7. 7. European Journal of Business and Management www.iiste.orgISSN 2222-1905 (Paper) ISSN 2222-2839 (Online)Vol 3, No.8, 2011maximal order of integration (dmax) that might occur in the process. Then, one can estimate the VAR modelwith a (p + dmax) order, ignoring the coefficients of the last dmax lagged vectors, and test the linear ornonlinear restrictions on the first k coefficient matrices by the standard Wald test. Toda and Yamamoto(1995) prove that the Wald statistic used in this setting converges in distribution to a χ2 random variable,no matter whether the process is stationary or nonstationary. The preliminary unit root and cointegrationtests are not necessary to implement the DL test, since the testing procedure is robust to the integration andcointegration properties of the process.Consider the following VAR( p) model:Yt = γ + A1Yt −1 + ............ + ApYt − p + εwhere, yt, c, and et ~(0, Ω ) are n-dimensional vectors and Ak is an nxn matrix of parameters for lag k. Toimplement the T-Y test the following augmented VAR( p +d) model to be utilized for the test of causality isestimated, ∧ ∧ ∧ ∧ ∧ ∧ ∧Yt = γ + AY t −1 + .......... ... + A p Yt − p + A p Yt − p − d + εwhere the circumflex above a variable denotes its ordinary least squares (OLS) estimate. The order p of theprocess is assumed to be known, and d is the maximal order of integration of the variables. Since the truelag length p is rarely known in practice, it can be estimated by some consistent lag selection criteria. Notethat if the maximal order of integration d =1, then the T-Y test becomes similar to the DL test. The jthelement of Yt does not Granger-cause the ith element of Yt, if the following null hypothesis is notrejected:H0 : the row i; column j element in Ak equals zero for k = 1,…….., pThe null hypothesis is tested by a Wald test which is termed as modified Wald (MWALD) test in case of theaugmented VAR outlined above.3.2 Data and Data Sources:This study concentrates on investigating the causal relation between Dhaka Stock Exchange (DSE) all shareprice index and a set of 13 macroeconomic variables (i.e. consumer price index, 3 month weighted averagedeposit interest rate, foreign exchange rate, export receipt, gross domestic product at current market price,import payment, investment at market price, industrial production index, 3 months weighted averagecommercial lending interest rate, broad money supply, national income deflator, foreign remittance, totaldomestic credit). For the purpose of this study DSE all share price index data was collected for the periodfrom January 1987 to December 2010. The data source of DSE all share price index is the ‘Monthly Review’43 | P a g ewww.iiste.org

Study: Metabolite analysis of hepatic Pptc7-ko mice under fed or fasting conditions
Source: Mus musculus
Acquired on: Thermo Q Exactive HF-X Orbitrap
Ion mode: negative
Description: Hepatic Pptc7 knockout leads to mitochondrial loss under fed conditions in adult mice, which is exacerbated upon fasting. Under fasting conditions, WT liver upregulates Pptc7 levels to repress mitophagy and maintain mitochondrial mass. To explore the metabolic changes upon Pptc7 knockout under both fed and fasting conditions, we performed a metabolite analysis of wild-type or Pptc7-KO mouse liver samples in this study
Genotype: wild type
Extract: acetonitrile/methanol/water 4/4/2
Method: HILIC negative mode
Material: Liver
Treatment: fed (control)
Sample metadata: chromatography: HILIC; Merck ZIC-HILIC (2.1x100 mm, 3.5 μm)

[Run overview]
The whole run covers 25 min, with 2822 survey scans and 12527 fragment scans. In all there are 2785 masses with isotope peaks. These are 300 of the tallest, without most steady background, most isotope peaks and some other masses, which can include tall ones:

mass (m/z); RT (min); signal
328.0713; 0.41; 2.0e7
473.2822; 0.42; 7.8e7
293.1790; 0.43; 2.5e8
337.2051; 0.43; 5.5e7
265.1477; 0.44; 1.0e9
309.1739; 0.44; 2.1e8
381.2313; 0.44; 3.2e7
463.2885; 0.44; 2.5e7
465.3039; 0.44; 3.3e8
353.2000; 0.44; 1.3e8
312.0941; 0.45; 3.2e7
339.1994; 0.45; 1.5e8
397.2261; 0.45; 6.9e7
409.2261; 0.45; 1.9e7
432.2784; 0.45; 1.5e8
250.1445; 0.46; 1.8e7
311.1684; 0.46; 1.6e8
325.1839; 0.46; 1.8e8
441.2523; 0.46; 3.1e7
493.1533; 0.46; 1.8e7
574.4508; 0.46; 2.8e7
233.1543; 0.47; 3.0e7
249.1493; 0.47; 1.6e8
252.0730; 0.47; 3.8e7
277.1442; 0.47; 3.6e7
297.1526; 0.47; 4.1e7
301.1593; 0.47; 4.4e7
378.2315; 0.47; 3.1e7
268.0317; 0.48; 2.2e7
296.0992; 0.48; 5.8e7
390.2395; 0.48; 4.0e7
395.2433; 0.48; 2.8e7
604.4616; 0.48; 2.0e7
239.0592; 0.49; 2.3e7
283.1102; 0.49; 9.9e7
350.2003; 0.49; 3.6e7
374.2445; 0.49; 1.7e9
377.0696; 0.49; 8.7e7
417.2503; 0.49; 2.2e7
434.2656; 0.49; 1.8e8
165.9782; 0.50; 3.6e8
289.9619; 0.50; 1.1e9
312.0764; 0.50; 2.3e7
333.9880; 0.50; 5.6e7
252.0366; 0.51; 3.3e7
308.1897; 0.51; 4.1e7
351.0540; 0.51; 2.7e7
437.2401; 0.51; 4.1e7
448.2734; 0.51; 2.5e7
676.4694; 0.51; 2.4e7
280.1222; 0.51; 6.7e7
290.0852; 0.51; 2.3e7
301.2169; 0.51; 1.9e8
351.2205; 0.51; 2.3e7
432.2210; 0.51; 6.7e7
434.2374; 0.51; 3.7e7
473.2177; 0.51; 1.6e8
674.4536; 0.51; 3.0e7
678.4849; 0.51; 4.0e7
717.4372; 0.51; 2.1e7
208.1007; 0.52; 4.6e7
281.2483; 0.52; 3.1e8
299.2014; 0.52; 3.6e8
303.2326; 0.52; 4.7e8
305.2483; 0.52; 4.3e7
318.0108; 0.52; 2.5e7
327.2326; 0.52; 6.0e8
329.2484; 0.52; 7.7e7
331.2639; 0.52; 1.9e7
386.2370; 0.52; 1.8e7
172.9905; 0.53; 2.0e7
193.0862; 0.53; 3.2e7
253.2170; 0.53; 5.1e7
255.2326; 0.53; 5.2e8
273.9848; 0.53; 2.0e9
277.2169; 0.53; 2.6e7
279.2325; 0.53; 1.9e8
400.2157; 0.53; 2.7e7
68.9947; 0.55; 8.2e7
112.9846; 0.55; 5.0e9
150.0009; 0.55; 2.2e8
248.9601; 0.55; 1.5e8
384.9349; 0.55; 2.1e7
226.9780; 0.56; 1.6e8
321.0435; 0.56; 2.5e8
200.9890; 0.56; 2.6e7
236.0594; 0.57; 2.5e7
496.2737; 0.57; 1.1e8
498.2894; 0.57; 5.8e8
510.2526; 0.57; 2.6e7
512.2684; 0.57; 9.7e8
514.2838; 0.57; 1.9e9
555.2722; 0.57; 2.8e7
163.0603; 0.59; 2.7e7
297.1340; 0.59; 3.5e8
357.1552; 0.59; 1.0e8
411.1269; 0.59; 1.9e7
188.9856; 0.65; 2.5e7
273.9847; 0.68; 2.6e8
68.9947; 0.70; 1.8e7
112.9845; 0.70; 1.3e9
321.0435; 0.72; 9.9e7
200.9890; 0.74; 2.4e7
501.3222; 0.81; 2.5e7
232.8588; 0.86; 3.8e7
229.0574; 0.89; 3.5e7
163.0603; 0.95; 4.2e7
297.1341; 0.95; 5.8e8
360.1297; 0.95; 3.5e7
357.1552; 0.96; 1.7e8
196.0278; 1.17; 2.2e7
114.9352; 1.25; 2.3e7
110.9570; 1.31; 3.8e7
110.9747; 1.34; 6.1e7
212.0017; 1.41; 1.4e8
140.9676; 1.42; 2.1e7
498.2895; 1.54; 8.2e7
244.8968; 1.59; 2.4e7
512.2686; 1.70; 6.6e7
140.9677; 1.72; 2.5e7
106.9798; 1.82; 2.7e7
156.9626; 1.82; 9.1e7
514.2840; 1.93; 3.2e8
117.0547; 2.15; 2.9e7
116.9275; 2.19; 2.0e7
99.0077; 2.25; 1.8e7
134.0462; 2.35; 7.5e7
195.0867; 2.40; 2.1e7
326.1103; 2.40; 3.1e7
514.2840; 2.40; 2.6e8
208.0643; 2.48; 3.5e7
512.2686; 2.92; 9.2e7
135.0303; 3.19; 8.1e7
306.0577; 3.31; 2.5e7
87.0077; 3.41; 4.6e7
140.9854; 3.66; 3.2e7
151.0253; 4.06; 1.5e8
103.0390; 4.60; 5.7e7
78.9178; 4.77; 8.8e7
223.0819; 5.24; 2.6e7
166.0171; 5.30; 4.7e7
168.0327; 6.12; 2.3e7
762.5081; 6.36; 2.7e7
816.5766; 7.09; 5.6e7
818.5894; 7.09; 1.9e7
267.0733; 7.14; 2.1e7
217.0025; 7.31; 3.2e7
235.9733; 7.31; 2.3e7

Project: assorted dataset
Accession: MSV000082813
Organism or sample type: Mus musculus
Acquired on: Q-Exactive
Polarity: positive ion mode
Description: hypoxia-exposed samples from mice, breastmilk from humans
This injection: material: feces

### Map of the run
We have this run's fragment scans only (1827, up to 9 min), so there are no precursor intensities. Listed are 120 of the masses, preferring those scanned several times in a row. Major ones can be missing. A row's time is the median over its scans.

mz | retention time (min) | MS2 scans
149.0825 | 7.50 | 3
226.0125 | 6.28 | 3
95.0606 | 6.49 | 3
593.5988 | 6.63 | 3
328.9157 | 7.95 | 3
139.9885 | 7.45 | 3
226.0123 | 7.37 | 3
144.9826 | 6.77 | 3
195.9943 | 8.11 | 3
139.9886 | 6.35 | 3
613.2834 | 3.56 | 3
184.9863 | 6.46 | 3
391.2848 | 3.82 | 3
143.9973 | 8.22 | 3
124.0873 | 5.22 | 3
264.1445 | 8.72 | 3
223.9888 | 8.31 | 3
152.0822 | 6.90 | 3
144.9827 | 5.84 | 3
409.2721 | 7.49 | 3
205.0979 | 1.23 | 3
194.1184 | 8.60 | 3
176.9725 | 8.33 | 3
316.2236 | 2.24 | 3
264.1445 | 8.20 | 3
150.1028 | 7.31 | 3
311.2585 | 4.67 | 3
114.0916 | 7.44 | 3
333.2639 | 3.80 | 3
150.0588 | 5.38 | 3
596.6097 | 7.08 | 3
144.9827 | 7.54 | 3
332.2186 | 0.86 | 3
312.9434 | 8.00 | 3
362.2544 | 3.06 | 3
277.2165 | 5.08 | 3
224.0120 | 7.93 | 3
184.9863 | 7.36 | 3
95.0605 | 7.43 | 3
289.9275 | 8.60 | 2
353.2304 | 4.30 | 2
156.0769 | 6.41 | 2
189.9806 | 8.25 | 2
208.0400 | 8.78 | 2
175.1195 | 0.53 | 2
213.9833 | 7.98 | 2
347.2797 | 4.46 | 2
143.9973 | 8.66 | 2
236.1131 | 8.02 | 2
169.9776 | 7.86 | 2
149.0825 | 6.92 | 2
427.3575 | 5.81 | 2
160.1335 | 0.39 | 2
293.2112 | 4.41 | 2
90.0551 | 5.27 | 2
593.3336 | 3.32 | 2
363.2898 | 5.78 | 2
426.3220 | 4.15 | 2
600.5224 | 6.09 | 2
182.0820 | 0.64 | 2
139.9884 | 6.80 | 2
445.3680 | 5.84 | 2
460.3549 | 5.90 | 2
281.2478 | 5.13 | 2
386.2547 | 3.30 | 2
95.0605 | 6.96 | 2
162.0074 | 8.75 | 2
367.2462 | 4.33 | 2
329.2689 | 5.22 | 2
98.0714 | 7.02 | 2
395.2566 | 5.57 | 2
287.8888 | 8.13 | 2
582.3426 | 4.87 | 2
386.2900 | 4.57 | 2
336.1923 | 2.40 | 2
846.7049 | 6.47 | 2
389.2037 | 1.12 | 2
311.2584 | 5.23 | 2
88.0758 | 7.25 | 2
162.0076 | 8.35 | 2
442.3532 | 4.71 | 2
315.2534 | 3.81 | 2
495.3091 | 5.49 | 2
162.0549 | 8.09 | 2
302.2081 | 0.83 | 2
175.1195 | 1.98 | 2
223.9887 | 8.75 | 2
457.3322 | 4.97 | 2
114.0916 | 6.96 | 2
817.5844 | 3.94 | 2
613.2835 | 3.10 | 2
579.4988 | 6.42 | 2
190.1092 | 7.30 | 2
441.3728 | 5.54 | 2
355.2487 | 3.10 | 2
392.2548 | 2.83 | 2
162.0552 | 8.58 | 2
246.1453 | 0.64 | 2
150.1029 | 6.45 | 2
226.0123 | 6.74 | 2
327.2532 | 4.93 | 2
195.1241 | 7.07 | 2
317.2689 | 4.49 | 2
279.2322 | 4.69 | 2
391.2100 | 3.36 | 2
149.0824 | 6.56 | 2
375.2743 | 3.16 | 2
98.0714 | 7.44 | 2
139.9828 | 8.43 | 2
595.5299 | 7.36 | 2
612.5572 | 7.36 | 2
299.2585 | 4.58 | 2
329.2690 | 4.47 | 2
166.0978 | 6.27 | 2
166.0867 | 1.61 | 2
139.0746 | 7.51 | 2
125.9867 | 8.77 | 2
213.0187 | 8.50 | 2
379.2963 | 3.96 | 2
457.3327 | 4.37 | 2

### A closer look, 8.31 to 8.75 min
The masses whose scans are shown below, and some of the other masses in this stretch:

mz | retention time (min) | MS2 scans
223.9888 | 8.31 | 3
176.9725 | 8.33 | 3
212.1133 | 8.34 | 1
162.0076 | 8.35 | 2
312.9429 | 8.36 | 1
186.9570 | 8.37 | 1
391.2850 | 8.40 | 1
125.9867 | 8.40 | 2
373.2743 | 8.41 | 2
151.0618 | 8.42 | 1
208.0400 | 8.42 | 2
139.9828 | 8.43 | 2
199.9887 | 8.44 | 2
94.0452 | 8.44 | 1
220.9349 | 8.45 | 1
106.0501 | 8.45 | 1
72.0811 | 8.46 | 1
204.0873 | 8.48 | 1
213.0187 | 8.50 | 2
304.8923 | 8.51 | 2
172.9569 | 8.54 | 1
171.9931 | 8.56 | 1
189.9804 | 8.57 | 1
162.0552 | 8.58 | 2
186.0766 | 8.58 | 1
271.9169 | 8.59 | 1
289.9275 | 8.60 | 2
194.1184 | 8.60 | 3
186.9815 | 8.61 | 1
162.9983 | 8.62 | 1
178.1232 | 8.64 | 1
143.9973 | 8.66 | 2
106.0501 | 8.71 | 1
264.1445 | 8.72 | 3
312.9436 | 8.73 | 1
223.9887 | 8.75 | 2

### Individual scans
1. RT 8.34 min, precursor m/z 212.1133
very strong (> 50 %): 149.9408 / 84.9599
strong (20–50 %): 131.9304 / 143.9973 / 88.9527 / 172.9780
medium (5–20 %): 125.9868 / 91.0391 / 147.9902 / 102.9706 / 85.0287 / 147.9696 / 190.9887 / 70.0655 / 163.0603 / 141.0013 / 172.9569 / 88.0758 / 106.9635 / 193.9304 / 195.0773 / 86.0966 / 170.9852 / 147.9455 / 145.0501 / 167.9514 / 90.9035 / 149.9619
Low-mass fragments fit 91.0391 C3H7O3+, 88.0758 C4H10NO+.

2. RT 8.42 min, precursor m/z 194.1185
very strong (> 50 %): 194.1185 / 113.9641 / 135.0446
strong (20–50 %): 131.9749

8. 8. European Journal of Business and Management www.iiste.orgISSN 2222-1905 (Paper) ISSN 2222-2839 (Online)Vol 3, No.8, 2011publication issued by Dhaka Stock Exchange. Monthly data for the set of selected macroeconomic variablesfor the same period were collected from ‘Monthly Economic Trends’ published by Bangladesh Bank. Butdue to abnormal stock price volatility was observed during the period from January 1996 to June 1997(Total 18 months), so the stock price data along with monthly data for all other macroeconomic variablesfor the same period is not incorporated in to our study.4. Empirical Result:4.1 Unit Root Test:T-Y procedure of Granger Causality proposes to test the order of integration in all the variables under eachstudy. There have been a variety of unit root test that can be used for determining the order of integration(for example Dickey and Fuller, 1979; Sargan and Bhargava, 1983; Phillips and Parron, 1988; Kwiatkowski,Phillips, Schmidt, and Shin, 1992 among the others) and each has been widely used in the appliedeconomics literature. In this study Augmented Dickey-Fuller (ADF) Test and Kwiatkowski, Phillips,Schmidt, and Shin (KPSS) test has been used to identify the order of integration in each and every variable.ADF test assumes a null hypothesis of nonstationary data series against an alternative hypothesis ofstationary data series. On the other hand, KPSS assumes stationery data series as null hypothesis andnonstationary data series in the alternative hypothesis. The basic reason for selecting this two method is toensure a cross check in estimating the order of integration in each variables. Table-1 presents the test resultof the order integration under ADF test and KPSS test. Test result shows that DIR, EXR are I(0) variablesand DSI, CPI, EXRPT, GDPMP, IMPMT, INVMP, IPD, LIR, REMIT, TDC are I(1) variables and m2 isI(2) variable under both ADF and KPSS test. Only one variable i.e. NID shows I(2) in ADF test and I(1) isKPSS test. Base on this test result we can say that out of 14 different variables, 10 of them are I(1), two ofthem are I(2) and remaining one variable show different order of integration under ADF and KPSS test.Similarity in the order of integration is significant in T-Y Granger Causality procedure because it isexpected that when variables are integrated of the same order, they must have a cointegration relation thatalso contribute to have Granger Causal relation among the variables.4.2 Selection of Lag length by Information Criteria:When we know that 10 out of total 14 variables are I(1) then we set up a Inverse Roots of AR Characteristic Polynomial 1.5VAR model using all the variables regardless of the order of integration 1.0in the time series. In this case, the selection of appropriate VAR lag 0.5order is estimated based on Schwarz criterion (SC) and Hannan-Quinn 0.0criterion (HQ) information criteria which results VAR lag order one -0.5(see Table-2). But at this lag order the VAR model is severely affected -1.0by possible serial correlation and that’s why we have performed VAR -1.5 -1.5 -1.0 -0.5 0.0 0.5 1.0 1.5residual serial correlation LM test to identify the lag order at which serial correlation in the VAR model willbe removed. This serial correlation LM test identify lag order five (see Table-3)that removes the existenceof serial correlation in the VAR model. At this level, the VAR is found to be dynamically stable.4.3 Johansen-Juselius Cointegration Test44 | P a g ewww.iiste.org